Further Notes On Being Rus
In These Current Middle Ages

by Sofya la Rus, Mka Lisa Kies

Updated 1 March 2009

There are various things one can do to be a more proper Rus in these Current Middle Ages besides knowing what kind of money you would have used, etc. Obviously, one should pick an appropriate name, learn to pronounce it well and dress the part, but there are other things you can do.

The following information came from posts on the Slavic Interest Group email list, and my own research.

A Russian Accent.

Greetings:

A kiss on the cheek and a glass of vodka when meeting the wife was a sign of special closeness between men in Muscovite Rus. (However, vodka is either OOP or very late period.)

Addressing nobility:

Predslava says " Gospodin is OK as a form of address, NOT as a *title*. You could actually try the vocative: gospodine [gohs-poh-DEE-neh], as in "hey, your lordship!" (well, OK, a little more polite than that!) Gospozha would be the feminine form.

The terms gosudar (masc.) and gosudarynia (fem.) are similar and overlap in meaning with gospodin/gospozha, but more strongly indicate ownership or fealty, or at least the closest Russian equivalent to the idea of fealty. They are used in the Domostroi to refer to the master and mistress of the house. When Ivan the Great conquered Novgorod, he forced the citizens to address him not only as their gospodin (the old term), but also as their gosudar. Previously, Novgorod was a free city and called itself "Gosudar Velikii Novgorod" (usually translated as Lord Great Novgorod) to indicate its self-rule.

In the SCA, one could use gospodin/gospozha for anyone you wish to address politely from your "lord husband" (gospodin muzh) to a foreign king (gospodin velikii knyaz). On the other hand, if you are an apprentice/protege/squire you could use gosudar for your Master or Knight to emphasize your relationship of fealty. Similarly, you could also use gosudar for your own King, esp. if you've sworn fealty. (It would not wrong to use gospodin in these cases instead, though, since the terms overlap considerably.)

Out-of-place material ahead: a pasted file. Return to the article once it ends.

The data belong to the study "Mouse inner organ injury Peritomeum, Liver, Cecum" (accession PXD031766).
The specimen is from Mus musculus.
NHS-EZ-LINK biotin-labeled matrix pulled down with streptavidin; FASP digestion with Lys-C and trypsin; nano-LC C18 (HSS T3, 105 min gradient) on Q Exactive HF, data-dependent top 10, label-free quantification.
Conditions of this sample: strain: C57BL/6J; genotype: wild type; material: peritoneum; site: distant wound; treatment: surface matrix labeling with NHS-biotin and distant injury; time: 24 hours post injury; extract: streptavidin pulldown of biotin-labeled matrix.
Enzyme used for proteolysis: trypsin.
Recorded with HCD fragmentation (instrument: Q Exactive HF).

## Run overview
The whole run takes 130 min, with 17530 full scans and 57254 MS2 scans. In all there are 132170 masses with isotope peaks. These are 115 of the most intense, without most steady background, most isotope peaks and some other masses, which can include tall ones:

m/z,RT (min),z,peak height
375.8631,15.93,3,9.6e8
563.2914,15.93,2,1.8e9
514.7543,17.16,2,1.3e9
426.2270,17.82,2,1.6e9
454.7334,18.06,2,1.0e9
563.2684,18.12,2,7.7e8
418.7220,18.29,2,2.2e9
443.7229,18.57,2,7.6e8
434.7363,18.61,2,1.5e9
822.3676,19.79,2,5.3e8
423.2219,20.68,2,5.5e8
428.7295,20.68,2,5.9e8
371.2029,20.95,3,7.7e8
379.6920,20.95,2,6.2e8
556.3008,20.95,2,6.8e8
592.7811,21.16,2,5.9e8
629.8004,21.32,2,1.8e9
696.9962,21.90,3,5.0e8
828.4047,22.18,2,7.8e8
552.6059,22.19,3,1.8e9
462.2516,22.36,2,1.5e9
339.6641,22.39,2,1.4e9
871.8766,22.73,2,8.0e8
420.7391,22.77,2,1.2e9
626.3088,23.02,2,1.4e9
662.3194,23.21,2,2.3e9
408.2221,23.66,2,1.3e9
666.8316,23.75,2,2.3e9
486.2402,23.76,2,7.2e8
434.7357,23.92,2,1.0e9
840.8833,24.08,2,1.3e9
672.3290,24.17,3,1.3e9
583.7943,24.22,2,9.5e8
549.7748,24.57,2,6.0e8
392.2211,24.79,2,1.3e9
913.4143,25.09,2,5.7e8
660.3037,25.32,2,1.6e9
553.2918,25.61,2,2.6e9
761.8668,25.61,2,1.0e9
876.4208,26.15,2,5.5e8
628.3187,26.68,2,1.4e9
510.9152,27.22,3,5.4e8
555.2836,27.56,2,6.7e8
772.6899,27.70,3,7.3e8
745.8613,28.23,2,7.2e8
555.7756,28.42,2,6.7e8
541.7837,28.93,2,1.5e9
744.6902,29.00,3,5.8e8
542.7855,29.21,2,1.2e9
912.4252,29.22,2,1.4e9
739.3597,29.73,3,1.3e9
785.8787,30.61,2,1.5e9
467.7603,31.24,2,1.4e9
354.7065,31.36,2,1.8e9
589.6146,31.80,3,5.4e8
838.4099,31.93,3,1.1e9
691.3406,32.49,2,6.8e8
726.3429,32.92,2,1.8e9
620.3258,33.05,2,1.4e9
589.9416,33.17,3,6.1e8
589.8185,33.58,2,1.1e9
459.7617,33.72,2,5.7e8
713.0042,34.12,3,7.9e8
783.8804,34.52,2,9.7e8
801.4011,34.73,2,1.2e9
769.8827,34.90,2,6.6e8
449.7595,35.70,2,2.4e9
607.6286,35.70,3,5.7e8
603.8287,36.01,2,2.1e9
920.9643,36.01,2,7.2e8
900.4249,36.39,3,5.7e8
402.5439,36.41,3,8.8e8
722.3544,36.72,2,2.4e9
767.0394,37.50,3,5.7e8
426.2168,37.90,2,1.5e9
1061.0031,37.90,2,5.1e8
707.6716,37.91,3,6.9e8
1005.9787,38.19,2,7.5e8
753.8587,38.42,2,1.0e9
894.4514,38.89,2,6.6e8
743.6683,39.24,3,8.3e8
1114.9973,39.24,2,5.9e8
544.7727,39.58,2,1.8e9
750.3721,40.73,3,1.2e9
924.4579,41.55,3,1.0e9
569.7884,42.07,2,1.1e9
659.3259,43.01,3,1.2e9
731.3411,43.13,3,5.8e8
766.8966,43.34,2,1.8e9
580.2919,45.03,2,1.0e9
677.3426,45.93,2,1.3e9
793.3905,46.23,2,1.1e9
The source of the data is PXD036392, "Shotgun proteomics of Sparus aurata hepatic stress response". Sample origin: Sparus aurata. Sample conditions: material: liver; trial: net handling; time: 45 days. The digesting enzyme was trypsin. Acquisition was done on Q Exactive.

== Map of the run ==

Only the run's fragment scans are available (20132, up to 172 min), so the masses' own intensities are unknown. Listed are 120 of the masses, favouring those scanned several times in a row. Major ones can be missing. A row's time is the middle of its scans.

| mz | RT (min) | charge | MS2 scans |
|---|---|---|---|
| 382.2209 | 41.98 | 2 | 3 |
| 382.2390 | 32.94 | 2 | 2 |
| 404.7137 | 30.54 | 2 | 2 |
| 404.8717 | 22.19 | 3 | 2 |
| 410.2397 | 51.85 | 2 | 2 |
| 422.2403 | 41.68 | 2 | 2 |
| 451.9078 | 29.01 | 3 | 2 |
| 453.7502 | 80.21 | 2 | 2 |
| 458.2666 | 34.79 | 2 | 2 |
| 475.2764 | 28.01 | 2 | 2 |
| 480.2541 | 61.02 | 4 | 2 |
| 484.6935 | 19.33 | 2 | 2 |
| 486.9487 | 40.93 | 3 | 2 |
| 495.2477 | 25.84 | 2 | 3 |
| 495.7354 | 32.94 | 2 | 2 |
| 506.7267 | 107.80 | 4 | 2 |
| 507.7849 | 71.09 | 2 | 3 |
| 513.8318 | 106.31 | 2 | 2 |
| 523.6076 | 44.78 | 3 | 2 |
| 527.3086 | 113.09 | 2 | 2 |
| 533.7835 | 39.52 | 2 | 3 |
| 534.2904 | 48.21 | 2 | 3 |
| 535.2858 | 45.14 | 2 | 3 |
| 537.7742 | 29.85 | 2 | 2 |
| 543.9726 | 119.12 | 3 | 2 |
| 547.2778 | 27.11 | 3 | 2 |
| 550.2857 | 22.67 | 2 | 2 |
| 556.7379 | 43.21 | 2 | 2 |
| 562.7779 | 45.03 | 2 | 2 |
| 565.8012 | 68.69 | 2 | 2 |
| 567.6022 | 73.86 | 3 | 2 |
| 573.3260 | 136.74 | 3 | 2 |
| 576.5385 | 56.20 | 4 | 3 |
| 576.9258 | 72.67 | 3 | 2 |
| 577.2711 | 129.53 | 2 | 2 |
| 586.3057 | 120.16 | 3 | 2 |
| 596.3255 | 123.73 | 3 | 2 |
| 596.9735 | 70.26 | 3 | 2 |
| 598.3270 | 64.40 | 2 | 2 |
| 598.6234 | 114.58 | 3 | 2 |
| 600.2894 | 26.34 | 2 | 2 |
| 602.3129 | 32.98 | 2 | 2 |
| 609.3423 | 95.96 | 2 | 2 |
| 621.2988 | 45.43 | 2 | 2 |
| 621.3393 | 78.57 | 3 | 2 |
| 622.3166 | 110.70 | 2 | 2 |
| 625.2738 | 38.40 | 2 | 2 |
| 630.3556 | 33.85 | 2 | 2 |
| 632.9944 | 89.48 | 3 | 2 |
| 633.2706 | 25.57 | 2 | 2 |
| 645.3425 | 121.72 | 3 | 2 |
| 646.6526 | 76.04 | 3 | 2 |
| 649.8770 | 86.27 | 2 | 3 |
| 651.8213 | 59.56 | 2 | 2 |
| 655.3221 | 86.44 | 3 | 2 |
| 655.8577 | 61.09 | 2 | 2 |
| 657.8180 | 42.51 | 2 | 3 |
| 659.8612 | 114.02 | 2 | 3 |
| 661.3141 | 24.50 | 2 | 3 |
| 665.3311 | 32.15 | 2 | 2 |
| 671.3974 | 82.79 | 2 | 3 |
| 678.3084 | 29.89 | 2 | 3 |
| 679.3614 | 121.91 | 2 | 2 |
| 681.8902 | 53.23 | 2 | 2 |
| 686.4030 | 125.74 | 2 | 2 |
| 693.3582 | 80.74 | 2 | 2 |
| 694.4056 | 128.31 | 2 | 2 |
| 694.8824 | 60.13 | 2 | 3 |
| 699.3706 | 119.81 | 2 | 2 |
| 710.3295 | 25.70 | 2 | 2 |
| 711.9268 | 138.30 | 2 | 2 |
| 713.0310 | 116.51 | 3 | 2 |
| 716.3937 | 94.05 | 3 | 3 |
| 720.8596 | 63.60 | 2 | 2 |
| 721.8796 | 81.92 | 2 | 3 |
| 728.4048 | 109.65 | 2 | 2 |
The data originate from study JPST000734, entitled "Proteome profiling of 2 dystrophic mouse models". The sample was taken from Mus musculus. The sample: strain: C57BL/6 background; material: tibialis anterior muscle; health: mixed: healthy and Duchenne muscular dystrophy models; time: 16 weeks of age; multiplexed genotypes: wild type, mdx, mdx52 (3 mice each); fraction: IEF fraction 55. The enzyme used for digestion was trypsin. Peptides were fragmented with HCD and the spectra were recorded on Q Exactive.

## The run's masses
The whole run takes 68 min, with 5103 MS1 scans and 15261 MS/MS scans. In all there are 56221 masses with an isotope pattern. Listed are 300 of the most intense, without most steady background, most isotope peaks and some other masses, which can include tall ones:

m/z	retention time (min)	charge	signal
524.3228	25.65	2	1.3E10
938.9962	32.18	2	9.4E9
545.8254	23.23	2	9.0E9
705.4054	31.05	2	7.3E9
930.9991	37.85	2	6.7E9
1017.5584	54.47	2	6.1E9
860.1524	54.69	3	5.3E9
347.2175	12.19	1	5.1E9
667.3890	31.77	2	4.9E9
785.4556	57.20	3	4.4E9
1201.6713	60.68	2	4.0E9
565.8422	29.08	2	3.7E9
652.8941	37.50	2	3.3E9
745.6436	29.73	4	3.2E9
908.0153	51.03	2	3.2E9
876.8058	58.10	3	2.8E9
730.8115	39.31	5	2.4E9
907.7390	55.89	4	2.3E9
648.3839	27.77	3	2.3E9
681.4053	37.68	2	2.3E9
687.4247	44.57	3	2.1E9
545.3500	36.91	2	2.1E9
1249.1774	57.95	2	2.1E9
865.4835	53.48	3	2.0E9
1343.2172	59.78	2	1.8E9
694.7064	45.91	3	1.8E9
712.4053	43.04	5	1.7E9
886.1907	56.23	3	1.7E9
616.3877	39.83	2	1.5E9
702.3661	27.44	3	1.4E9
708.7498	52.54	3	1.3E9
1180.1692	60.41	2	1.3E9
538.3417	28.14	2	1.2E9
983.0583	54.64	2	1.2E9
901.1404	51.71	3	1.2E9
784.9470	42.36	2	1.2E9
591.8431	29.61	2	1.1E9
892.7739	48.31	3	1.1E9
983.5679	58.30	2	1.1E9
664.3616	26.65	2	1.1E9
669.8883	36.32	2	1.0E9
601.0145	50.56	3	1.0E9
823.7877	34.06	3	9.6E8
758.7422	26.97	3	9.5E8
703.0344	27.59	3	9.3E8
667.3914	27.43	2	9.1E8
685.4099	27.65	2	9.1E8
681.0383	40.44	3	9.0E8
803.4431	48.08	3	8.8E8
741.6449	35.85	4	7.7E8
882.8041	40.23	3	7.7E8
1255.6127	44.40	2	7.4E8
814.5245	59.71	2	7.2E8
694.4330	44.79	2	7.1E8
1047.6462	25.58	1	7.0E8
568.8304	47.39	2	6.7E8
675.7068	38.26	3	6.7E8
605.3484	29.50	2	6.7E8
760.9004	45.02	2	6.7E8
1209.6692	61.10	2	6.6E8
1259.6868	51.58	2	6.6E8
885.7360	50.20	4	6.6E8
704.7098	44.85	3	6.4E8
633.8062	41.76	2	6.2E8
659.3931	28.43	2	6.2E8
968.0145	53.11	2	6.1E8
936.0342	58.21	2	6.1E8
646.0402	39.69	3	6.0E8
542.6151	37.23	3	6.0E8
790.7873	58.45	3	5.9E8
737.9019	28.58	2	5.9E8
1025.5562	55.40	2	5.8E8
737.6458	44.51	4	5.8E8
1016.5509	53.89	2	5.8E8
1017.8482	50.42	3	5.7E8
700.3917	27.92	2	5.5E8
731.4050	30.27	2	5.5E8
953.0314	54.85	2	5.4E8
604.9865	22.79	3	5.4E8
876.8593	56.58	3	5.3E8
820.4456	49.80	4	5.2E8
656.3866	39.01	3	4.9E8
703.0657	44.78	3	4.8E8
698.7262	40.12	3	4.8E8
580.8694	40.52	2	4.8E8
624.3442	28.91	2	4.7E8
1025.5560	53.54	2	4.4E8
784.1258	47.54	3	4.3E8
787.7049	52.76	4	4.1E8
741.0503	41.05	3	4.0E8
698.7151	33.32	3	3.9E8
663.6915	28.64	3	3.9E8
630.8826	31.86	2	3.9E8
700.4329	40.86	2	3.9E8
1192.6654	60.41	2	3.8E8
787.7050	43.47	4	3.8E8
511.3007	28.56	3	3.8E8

"Vy" as a respectful form of address is way OOP! Even in the 18th century, satyrists derided the need to "use the plural to address a single person". In period, it's "ty" for one person (see Spanish "tu", German "du" etc), and "vy" for a plural (Spanish "vosotros", German "ihr" etc). [more Predslava information?]

Bowing: There are three ways of bowing in the Rus manner.
First, there is full obeisance in the Byzantine manner before the Tsar - kneeling and bringing the forehead to touch the ground.
Second, symbolic obeisance by bending at the waist while bringing the right hand from the heart and down to touch the ground in a smooth, flowing motion. This is probably the most appropriate for court in the Current Middle Ages.
Third, a more informal bow or half-bow with the right hand over the heart. This could also work in court, especially if you have problems securing your headgear, or if you have a bad back.
The last two "bows" for men are done with hat in (left?) hand to be safe. Legend has it that Ivan the Terrible had some Turkish ambassadors' hats nailed to their heads when they neglected to take them off in his presence. (This legend is also told about Vlad Drakul)

The curtsey seems to be un-Russian in period.

The fall-down-on-your-knees-and-bang-your-head-on-the-ground/floor, as is depicted in many movies and told of in tales *may* be a late-period affectation, or maybe not. Such an obeisance may have been reserved for special prayers and situations in Church and Court.